The biggest problem is determining whether an animal is actually a Pit Bull or Pit Bull cross, or whether it is a cross involving other breeds. There are no reliable DNA markers for pit bulls (or Pit Bull crosses) and it is not possible to reliably identify a breed from a dog’s appearance.

There is no DNA test which can identify an animal as a Pit Bull or cross. Therefore under the new laws the determination can only be made on physical characteristics based on a visual assessment as outlined in the Standard. In effect, the legislation is targeting dogs of a particular appearance (rather than breed or temperament). Staffordshire bull terriers, and other dogs are being killed and will continue to be killed based on appearance alone. It would appear that the intent of the legislation is to target American Pit Bull Terriers, however other breeds are being adversely affected, in particular the American Staffordshire Terrier.

The problem with Breed Specific Legislation is where does it end? You wipe out the American Pit Bull Terrier and it’s crosses, what breed will be targeted next? There is nothing to stop the witch hunt from continuing with another breed when irresponsible dog owners don’t manage their dog correctly and another child is injured. Dog-bite prevention strategies should focus on public education and training of both dogs and owners. The problem of dog bites and dog attacks does not lie within a single breed or group of breeds. The problem ultimately lies with the individual owner, and that is where the focus of dangerous dog laws should be.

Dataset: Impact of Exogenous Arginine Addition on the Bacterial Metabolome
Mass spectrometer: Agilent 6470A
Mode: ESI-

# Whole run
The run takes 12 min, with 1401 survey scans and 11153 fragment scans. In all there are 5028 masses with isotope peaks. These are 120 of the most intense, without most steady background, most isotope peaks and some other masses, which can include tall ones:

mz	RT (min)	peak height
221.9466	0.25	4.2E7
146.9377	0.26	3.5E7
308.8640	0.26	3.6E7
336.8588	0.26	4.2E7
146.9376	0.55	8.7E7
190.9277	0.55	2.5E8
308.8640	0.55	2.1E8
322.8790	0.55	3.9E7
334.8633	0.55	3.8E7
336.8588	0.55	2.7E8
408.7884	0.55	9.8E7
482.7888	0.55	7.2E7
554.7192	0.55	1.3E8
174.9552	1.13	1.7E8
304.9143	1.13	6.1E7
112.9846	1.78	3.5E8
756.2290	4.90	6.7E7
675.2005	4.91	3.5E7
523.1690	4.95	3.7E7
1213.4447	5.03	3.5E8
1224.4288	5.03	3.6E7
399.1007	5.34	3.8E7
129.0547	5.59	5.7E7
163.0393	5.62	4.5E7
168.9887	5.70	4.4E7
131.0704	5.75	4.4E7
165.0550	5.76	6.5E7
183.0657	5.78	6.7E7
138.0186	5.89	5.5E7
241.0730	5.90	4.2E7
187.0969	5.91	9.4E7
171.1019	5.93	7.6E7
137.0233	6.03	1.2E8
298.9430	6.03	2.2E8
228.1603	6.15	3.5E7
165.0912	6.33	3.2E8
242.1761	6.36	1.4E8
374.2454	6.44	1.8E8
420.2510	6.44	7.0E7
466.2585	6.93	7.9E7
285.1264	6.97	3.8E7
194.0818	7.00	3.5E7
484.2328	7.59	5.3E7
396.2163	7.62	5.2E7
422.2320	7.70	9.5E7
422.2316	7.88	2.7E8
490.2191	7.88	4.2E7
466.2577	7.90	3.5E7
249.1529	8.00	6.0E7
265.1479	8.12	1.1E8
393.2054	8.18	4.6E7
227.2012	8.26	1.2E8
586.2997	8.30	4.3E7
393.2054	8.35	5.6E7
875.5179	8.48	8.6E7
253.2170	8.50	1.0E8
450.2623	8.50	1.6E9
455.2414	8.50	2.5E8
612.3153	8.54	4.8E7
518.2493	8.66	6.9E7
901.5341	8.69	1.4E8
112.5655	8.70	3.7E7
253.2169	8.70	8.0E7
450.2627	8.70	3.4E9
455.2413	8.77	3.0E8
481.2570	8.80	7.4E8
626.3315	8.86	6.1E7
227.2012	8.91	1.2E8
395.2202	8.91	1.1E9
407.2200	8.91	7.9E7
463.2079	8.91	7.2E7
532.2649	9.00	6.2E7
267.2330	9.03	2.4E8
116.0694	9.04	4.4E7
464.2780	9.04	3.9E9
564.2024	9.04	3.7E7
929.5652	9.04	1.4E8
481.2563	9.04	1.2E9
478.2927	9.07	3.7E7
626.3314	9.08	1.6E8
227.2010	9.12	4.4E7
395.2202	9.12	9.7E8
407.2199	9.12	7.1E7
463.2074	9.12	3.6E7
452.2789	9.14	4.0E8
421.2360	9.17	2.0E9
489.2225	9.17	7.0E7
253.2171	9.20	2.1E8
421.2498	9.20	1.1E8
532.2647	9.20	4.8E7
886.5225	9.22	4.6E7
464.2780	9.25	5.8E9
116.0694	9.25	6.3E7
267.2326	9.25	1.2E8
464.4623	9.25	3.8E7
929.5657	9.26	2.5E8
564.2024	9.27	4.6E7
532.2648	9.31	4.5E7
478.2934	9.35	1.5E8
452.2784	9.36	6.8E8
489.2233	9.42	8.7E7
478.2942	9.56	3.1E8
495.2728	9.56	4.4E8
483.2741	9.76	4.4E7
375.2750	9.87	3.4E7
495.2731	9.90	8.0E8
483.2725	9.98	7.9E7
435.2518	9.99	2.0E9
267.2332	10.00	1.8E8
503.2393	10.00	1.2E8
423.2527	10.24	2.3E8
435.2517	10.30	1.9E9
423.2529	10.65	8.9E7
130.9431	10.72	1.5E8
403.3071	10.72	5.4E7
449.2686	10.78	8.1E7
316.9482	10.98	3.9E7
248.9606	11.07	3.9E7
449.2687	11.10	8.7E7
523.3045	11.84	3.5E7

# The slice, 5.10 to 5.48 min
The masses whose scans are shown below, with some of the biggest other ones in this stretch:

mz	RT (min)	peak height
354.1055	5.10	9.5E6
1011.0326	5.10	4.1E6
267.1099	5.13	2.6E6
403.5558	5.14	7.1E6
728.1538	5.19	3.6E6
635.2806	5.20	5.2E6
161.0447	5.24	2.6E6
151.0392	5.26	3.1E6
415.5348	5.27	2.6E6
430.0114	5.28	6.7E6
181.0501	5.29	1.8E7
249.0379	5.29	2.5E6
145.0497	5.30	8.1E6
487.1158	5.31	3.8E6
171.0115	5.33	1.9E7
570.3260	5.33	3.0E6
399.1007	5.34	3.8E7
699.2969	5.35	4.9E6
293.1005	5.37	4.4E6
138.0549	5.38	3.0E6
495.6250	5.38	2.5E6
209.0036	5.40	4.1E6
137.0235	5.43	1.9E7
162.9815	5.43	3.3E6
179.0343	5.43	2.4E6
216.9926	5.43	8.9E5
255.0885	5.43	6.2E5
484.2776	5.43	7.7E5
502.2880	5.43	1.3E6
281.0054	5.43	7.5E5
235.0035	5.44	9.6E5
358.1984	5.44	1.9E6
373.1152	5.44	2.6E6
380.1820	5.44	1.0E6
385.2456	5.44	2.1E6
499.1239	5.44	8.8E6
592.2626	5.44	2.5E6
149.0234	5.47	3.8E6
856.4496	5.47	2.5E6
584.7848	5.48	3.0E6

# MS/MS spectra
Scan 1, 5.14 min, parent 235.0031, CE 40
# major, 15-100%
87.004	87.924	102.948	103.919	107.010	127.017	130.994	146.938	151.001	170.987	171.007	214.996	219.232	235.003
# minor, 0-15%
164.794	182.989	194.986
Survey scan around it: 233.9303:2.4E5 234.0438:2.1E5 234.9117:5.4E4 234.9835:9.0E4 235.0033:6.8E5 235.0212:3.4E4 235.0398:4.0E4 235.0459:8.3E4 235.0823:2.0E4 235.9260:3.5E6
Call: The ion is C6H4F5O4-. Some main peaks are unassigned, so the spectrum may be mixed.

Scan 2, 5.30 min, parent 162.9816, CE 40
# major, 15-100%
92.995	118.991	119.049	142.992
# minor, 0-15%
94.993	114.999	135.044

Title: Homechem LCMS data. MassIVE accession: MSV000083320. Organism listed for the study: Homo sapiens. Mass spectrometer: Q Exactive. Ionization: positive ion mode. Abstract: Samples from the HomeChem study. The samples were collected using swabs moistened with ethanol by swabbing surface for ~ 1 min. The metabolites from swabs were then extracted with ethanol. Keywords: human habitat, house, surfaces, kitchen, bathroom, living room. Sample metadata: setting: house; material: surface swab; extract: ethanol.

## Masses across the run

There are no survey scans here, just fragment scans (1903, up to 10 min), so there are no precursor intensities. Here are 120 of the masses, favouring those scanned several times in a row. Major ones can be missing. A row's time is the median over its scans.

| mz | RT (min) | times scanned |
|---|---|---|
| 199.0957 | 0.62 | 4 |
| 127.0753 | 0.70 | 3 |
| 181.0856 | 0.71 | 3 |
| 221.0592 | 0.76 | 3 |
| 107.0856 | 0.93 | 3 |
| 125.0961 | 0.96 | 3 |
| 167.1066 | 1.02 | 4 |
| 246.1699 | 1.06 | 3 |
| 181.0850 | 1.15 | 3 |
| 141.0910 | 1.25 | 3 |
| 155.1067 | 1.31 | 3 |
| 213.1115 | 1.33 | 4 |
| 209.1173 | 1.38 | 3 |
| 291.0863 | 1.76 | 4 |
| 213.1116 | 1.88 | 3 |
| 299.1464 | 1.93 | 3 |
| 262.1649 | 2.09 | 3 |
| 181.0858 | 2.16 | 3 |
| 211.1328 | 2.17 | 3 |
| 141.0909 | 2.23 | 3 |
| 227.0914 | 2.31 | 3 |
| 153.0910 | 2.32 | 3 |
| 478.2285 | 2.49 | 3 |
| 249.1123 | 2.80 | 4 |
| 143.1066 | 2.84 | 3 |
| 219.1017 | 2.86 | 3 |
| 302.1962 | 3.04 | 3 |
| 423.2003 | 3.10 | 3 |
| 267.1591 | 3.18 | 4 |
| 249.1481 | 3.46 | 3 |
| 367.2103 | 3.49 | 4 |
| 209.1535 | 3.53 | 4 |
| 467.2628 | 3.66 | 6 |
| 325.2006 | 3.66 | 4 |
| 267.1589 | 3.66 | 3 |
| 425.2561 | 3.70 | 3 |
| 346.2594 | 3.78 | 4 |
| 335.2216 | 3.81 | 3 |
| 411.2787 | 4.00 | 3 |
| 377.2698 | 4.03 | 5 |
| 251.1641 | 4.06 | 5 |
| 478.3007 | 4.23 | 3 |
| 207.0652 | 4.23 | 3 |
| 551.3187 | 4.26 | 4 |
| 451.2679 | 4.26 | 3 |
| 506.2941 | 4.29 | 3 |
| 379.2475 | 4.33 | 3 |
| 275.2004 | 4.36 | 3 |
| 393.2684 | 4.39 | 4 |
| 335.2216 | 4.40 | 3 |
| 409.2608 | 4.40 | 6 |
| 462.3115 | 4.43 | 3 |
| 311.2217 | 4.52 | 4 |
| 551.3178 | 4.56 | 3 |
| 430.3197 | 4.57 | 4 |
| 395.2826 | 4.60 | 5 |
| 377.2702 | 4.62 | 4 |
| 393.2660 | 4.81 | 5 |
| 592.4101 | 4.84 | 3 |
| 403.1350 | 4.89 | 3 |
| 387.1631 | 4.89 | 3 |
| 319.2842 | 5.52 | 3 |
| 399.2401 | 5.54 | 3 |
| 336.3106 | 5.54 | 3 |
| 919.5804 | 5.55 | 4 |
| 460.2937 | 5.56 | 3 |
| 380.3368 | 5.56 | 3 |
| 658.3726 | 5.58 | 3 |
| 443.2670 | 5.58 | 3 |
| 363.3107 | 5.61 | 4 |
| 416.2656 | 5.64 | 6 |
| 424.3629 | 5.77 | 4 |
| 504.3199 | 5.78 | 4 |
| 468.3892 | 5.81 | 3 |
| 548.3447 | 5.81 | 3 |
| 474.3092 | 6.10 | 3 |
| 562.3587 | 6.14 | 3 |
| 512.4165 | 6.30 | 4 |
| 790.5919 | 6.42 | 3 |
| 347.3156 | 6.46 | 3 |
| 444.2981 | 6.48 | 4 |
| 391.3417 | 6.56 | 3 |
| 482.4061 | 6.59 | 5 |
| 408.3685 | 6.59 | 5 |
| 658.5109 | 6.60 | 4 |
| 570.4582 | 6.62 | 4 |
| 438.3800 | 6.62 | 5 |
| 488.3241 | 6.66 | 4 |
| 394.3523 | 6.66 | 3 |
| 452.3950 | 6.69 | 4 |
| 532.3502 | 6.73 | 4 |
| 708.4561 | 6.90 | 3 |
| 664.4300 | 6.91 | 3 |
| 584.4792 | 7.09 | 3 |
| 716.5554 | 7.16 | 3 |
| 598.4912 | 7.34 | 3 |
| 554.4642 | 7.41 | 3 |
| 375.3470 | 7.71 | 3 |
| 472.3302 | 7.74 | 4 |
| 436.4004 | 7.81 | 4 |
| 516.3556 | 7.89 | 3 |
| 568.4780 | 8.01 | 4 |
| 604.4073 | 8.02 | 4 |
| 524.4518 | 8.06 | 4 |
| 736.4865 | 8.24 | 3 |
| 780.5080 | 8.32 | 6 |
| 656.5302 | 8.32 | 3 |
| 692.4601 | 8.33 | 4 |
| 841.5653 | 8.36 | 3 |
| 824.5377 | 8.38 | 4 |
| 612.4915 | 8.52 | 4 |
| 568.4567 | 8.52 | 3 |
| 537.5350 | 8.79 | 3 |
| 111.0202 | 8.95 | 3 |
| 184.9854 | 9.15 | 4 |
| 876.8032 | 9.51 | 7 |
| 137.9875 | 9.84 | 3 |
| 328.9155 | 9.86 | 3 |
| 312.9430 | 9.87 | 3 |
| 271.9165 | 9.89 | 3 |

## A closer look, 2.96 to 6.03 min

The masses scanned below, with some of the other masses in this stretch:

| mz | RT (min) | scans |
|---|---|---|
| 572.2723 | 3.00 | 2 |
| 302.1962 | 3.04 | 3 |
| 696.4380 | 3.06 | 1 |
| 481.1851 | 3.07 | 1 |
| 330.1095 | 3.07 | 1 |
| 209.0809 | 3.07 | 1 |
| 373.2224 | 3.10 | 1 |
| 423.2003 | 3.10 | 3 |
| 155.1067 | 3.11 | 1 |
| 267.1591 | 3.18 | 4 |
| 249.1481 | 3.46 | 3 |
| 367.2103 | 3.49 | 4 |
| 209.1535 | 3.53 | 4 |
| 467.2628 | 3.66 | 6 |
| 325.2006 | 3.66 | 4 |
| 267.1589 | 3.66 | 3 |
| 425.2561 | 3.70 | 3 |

Lawyers for Companion Animals supports amendments to the Crimes Act so that dog owners are held responsible and accountable for the actions of their dogs. Dog attacks in the community are not a breed issue; they are a responsible dog ownership issue.
Lawyers for Companion Animals does not support breed specific legislation generally and has serious concerns about aspects of the Domestic Animals Amendment (Restricted Breeds) Act 2011.


 Animal welfare groups must be investigated: lawyer